Book 1 Summary and Analysis
Satan: the archangel, Lucifer, cast out of Heaven and ruling in Hell
Beelzebub: a fallen angel, second to Satan in power
Moloch: a fallen angel who later proposes “open war” with Heaven
Chemos: a demon who was later the god of the Moabites
Astarte: goddess of the moon fallen from Heaven and now in Hell
Thammuz: a fallen angel who later became a Babylonian god, symbol of fertility
Dagon: a fallen angel who later became a god of the Philistines; a sea monster who is half man, half fish
Rimmon: a fallen angel; later became a Syrian god
Osiris: an Egyptian male deity
Isis: wife of Osiris
Orus: son of Osiris and Isis
Belial: a lewd, depraved, fallen angel who is filled with lust
Mammon: a fallen angel interested in finding gold in Hell
Mulciber: a fallen angel; architect for Pandemonium
Milton prefaces “The Argument” to Book I of his epic poem with a defense of its unrhymed heroic verse. He declares that, besides “Homer in Greek” and “Virgil in Latin,” the best English poets of tragedy have also rejected rhyme. After a brief summary of Book I, the author introduces the subject of Paradise Lost which is “Man’s first disobedience” and his loss of Paradise. He invokes the “Heavenly Muse” or, in other words, the Holy Spirit who inspired “that shepherd,” Moses on Mt. Sinai. Insisting that his theme will be elevated above that of the pagan poets, Milton proposes to “justify the ways of God to men.” He reiterates the familiar story of the fall of Adam and Eve with a reminder that it was the “infernal Serpent” who was the cause. Declaring himself as God’s equal, Satan’s pride and rebellion have been the reason for his expulsion from Heaven. It was the envy of God’s new creation, Man, that prompted Satan’s revenge when he deceived Eve and, consequently, brought sin into the world.
The first action of the poem begins with Satan, a former archangel, chained on the burning lake in Hell after he and his angels have been cast out of Heaven. It is a wild, dismal wasteland in flames with darkness all around. Satan addresses Beelzebub, who is lying next to him, and assures him that “all is not lost.” He is startled by the frightening changes in Beelzebub’s appearance since his fall. Satan swears that he will never repent and bow to God, but will wage “eternal war” against him. His apparent confidence, however, is “racked with deep despair.” Convinced of God’s strength and supremacy, Beelzebub questions Satan’s optimism in this place of eternal punishment. But Satan quickly replies that they must stay strong and find ways to avenge God by changing good into evil whenever possible.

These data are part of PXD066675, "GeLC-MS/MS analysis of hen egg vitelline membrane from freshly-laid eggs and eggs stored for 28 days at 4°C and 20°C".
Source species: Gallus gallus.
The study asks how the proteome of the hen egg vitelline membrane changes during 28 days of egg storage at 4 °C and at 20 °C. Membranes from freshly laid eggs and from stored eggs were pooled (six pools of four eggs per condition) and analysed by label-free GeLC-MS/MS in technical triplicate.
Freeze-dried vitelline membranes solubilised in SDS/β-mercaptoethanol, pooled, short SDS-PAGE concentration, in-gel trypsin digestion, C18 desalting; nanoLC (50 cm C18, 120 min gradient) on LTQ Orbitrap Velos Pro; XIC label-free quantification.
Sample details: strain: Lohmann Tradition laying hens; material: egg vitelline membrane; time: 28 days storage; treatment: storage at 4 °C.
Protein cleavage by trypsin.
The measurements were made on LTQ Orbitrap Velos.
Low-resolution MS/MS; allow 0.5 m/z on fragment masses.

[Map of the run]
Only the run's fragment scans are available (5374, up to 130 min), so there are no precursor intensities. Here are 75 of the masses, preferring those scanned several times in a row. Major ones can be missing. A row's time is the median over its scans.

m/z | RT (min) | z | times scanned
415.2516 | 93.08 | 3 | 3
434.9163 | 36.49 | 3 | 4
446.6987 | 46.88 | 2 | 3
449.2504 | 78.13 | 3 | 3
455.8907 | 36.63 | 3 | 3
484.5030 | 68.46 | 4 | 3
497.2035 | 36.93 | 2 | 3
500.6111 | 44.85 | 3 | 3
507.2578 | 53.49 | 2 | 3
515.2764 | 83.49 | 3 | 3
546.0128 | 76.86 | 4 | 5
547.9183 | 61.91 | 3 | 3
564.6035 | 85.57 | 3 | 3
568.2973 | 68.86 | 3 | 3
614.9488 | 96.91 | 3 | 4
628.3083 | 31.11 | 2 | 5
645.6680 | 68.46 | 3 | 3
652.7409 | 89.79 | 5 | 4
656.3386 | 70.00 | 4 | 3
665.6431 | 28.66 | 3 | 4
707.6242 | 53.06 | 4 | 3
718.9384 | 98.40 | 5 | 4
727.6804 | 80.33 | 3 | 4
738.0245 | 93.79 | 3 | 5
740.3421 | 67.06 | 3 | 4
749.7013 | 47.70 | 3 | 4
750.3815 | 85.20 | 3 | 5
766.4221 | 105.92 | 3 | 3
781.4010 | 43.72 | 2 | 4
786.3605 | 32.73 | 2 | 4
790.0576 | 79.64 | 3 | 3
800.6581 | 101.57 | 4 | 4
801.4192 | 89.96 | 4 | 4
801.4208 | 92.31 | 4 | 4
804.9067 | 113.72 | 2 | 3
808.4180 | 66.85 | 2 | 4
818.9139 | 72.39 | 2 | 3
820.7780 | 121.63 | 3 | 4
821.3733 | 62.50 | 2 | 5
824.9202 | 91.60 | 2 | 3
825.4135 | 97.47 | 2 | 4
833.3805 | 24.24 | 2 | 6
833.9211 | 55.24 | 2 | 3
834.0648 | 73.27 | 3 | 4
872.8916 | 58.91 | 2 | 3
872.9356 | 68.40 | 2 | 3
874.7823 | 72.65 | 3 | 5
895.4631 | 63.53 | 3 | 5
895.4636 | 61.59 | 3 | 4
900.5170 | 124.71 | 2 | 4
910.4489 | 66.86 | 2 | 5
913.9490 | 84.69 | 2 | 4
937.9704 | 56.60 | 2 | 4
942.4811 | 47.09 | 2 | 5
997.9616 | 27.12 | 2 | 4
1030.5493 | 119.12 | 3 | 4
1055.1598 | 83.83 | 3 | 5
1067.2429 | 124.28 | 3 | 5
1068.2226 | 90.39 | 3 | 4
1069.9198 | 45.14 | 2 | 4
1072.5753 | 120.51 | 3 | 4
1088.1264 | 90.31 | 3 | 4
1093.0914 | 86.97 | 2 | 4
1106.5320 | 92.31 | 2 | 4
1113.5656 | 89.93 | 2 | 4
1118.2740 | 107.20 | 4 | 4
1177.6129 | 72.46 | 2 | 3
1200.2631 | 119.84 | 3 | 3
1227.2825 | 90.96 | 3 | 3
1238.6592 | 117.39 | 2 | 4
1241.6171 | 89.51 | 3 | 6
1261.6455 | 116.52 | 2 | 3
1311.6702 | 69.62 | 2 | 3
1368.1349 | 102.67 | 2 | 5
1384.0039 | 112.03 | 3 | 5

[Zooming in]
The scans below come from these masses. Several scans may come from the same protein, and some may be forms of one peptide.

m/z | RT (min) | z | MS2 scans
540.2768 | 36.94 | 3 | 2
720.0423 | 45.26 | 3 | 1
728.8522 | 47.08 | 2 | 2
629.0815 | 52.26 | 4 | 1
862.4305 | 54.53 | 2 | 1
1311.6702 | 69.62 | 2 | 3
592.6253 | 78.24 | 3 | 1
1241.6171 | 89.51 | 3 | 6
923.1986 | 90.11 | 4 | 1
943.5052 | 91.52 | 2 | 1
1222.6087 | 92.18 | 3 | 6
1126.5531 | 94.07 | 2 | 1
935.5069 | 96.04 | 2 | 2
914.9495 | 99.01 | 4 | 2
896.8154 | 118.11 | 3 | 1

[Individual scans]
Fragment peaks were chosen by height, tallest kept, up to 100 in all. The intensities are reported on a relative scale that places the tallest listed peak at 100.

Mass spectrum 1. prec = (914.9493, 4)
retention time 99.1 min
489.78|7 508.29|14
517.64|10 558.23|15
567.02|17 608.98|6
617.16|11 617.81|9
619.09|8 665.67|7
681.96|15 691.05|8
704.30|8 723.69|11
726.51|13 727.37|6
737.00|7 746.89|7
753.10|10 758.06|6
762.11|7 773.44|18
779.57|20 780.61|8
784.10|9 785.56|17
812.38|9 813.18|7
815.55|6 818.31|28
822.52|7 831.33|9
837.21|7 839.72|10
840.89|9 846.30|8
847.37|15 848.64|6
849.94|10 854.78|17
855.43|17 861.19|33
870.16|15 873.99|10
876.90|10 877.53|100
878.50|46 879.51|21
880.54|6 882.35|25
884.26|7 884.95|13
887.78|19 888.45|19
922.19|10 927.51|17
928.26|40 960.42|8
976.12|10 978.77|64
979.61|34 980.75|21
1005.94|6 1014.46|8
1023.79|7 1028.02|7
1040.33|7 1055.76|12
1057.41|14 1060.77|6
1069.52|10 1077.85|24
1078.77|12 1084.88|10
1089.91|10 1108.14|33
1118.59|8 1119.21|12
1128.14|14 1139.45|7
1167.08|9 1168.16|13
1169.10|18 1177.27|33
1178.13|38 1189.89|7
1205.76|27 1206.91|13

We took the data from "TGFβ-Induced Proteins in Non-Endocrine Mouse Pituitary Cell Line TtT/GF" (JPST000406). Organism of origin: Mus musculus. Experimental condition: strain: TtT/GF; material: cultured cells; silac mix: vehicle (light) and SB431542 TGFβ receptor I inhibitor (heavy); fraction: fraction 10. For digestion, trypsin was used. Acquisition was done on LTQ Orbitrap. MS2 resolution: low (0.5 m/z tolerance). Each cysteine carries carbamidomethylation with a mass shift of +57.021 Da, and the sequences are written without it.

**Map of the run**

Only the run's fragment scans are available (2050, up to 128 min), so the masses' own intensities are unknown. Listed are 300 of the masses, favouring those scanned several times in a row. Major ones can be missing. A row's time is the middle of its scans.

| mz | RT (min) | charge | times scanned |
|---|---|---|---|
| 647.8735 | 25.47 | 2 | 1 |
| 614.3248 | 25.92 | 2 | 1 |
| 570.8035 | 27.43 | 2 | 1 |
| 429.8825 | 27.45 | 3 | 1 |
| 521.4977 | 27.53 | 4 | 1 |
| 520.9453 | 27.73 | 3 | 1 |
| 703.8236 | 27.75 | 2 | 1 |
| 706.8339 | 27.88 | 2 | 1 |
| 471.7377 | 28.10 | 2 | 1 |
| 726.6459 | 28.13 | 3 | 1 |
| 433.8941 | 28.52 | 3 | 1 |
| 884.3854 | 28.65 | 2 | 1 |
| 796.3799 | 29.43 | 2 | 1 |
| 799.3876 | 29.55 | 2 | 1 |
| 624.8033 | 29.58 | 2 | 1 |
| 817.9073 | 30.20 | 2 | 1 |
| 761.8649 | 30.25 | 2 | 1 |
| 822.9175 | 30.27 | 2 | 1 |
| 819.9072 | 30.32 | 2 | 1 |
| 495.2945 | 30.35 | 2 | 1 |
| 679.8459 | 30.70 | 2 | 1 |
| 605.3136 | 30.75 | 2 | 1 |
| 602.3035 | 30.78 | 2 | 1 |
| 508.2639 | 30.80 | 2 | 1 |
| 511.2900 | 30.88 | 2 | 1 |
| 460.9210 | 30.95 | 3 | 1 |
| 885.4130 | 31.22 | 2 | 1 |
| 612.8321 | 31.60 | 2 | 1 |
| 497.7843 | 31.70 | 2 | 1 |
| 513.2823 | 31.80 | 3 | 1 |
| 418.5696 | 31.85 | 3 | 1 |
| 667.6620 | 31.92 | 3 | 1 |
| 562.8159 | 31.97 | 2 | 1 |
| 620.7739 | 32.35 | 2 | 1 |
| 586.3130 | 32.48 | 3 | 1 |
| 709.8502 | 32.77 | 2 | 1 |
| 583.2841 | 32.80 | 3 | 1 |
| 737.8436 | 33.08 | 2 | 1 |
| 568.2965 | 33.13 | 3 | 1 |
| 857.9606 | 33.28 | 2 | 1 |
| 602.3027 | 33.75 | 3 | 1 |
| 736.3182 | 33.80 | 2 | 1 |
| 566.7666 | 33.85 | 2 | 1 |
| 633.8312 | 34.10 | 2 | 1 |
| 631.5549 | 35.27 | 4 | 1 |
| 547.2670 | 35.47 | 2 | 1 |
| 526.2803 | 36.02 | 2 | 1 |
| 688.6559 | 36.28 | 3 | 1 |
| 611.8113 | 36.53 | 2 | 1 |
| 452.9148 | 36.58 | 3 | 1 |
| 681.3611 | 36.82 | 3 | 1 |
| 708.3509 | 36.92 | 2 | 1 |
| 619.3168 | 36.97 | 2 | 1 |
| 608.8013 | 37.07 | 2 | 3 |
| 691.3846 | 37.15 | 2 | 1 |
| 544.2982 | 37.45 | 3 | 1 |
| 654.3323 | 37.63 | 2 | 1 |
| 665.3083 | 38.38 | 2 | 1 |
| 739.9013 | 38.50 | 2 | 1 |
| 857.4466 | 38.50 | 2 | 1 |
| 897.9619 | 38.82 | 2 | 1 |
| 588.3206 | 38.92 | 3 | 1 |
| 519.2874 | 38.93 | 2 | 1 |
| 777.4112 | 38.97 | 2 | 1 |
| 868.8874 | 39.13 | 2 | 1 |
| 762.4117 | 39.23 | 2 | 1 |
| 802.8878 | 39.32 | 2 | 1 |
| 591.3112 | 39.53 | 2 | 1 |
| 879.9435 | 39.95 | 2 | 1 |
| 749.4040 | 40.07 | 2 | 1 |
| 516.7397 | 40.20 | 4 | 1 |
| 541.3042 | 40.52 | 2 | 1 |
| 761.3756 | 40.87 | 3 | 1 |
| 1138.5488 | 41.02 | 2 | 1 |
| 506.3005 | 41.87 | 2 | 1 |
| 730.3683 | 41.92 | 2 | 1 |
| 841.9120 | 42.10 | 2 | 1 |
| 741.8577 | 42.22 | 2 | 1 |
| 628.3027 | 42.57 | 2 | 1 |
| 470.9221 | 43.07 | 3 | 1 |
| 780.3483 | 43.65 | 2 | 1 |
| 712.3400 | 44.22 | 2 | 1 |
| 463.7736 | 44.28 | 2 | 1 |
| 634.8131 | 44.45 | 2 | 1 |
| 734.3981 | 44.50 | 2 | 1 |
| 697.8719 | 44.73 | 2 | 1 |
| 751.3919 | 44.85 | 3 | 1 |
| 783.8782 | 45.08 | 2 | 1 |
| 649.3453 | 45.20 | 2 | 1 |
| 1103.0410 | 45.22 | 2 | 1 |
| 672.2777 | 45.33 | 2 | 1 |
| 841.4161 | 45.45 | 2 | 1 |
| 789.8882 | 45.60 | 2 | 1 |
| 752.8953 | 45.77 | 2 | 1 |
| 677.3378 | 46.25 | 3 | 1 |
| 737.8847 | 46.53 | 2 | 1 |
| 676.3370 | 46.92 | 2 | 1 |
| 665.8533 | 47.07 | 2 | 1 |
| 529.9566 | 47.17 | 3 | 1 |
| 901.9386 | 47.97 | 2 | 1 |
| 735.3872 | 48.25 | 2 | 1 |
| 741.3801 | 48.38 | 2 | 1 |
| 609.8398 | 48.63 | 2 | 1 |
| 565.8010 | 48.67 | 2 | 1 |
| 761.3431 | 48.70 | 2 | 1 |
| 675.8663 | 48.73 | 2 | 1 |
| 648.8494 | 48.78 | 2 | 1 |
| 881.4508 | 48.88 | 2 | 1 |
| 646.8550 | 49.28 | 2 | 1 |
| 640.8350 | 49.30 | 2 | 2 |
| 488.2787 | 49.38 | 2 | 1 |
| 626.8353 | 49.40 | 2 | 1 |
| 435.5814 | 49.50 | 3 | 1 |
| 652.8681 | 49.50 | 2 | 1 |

Since Heaven has given Satan free will, he recovers his strength and, followed by Beelzebub, lifts himself from the burning lake, flying to dry land. Satan concedes that here he must bid farewell to his former happy state and welcome the horrors of the “infernal world,” but at least he will be free. He relishes the idea that God will be far from this place and decides that it is “Better to reign in Hell than serve in Heaven.” Meanwhile, the other fallen angels still lie prostrate on the burning lake. Satan calls them to action, loudly shouting their heavenly titles, “Princes, Potentates, Warriors.” At the sound of their general’s voice, they spring up and take flight, filling the air like a “cloud/ Of locusts.”
The poet enumerates the primary fallen angels. First is Moloch, who became the “horrid king” in biblical times, forcing children to pass through fire as human sacrifices. The list continues with Chemos, god of the Moabites, who is much like Moloch. Astarte, Thammuz, Dagon, Rimmon, Osiris, Isis, and Orus are also fallen angels who later become pagan gods and goddesses after wandering around on Earth. Belial, whose name means “wickedness,” bears the distinction of depravity and lust.
With his customary pride, Satan speaks to the dejected group of angels, trying to boost their...
(The entire section is 2,181 words.)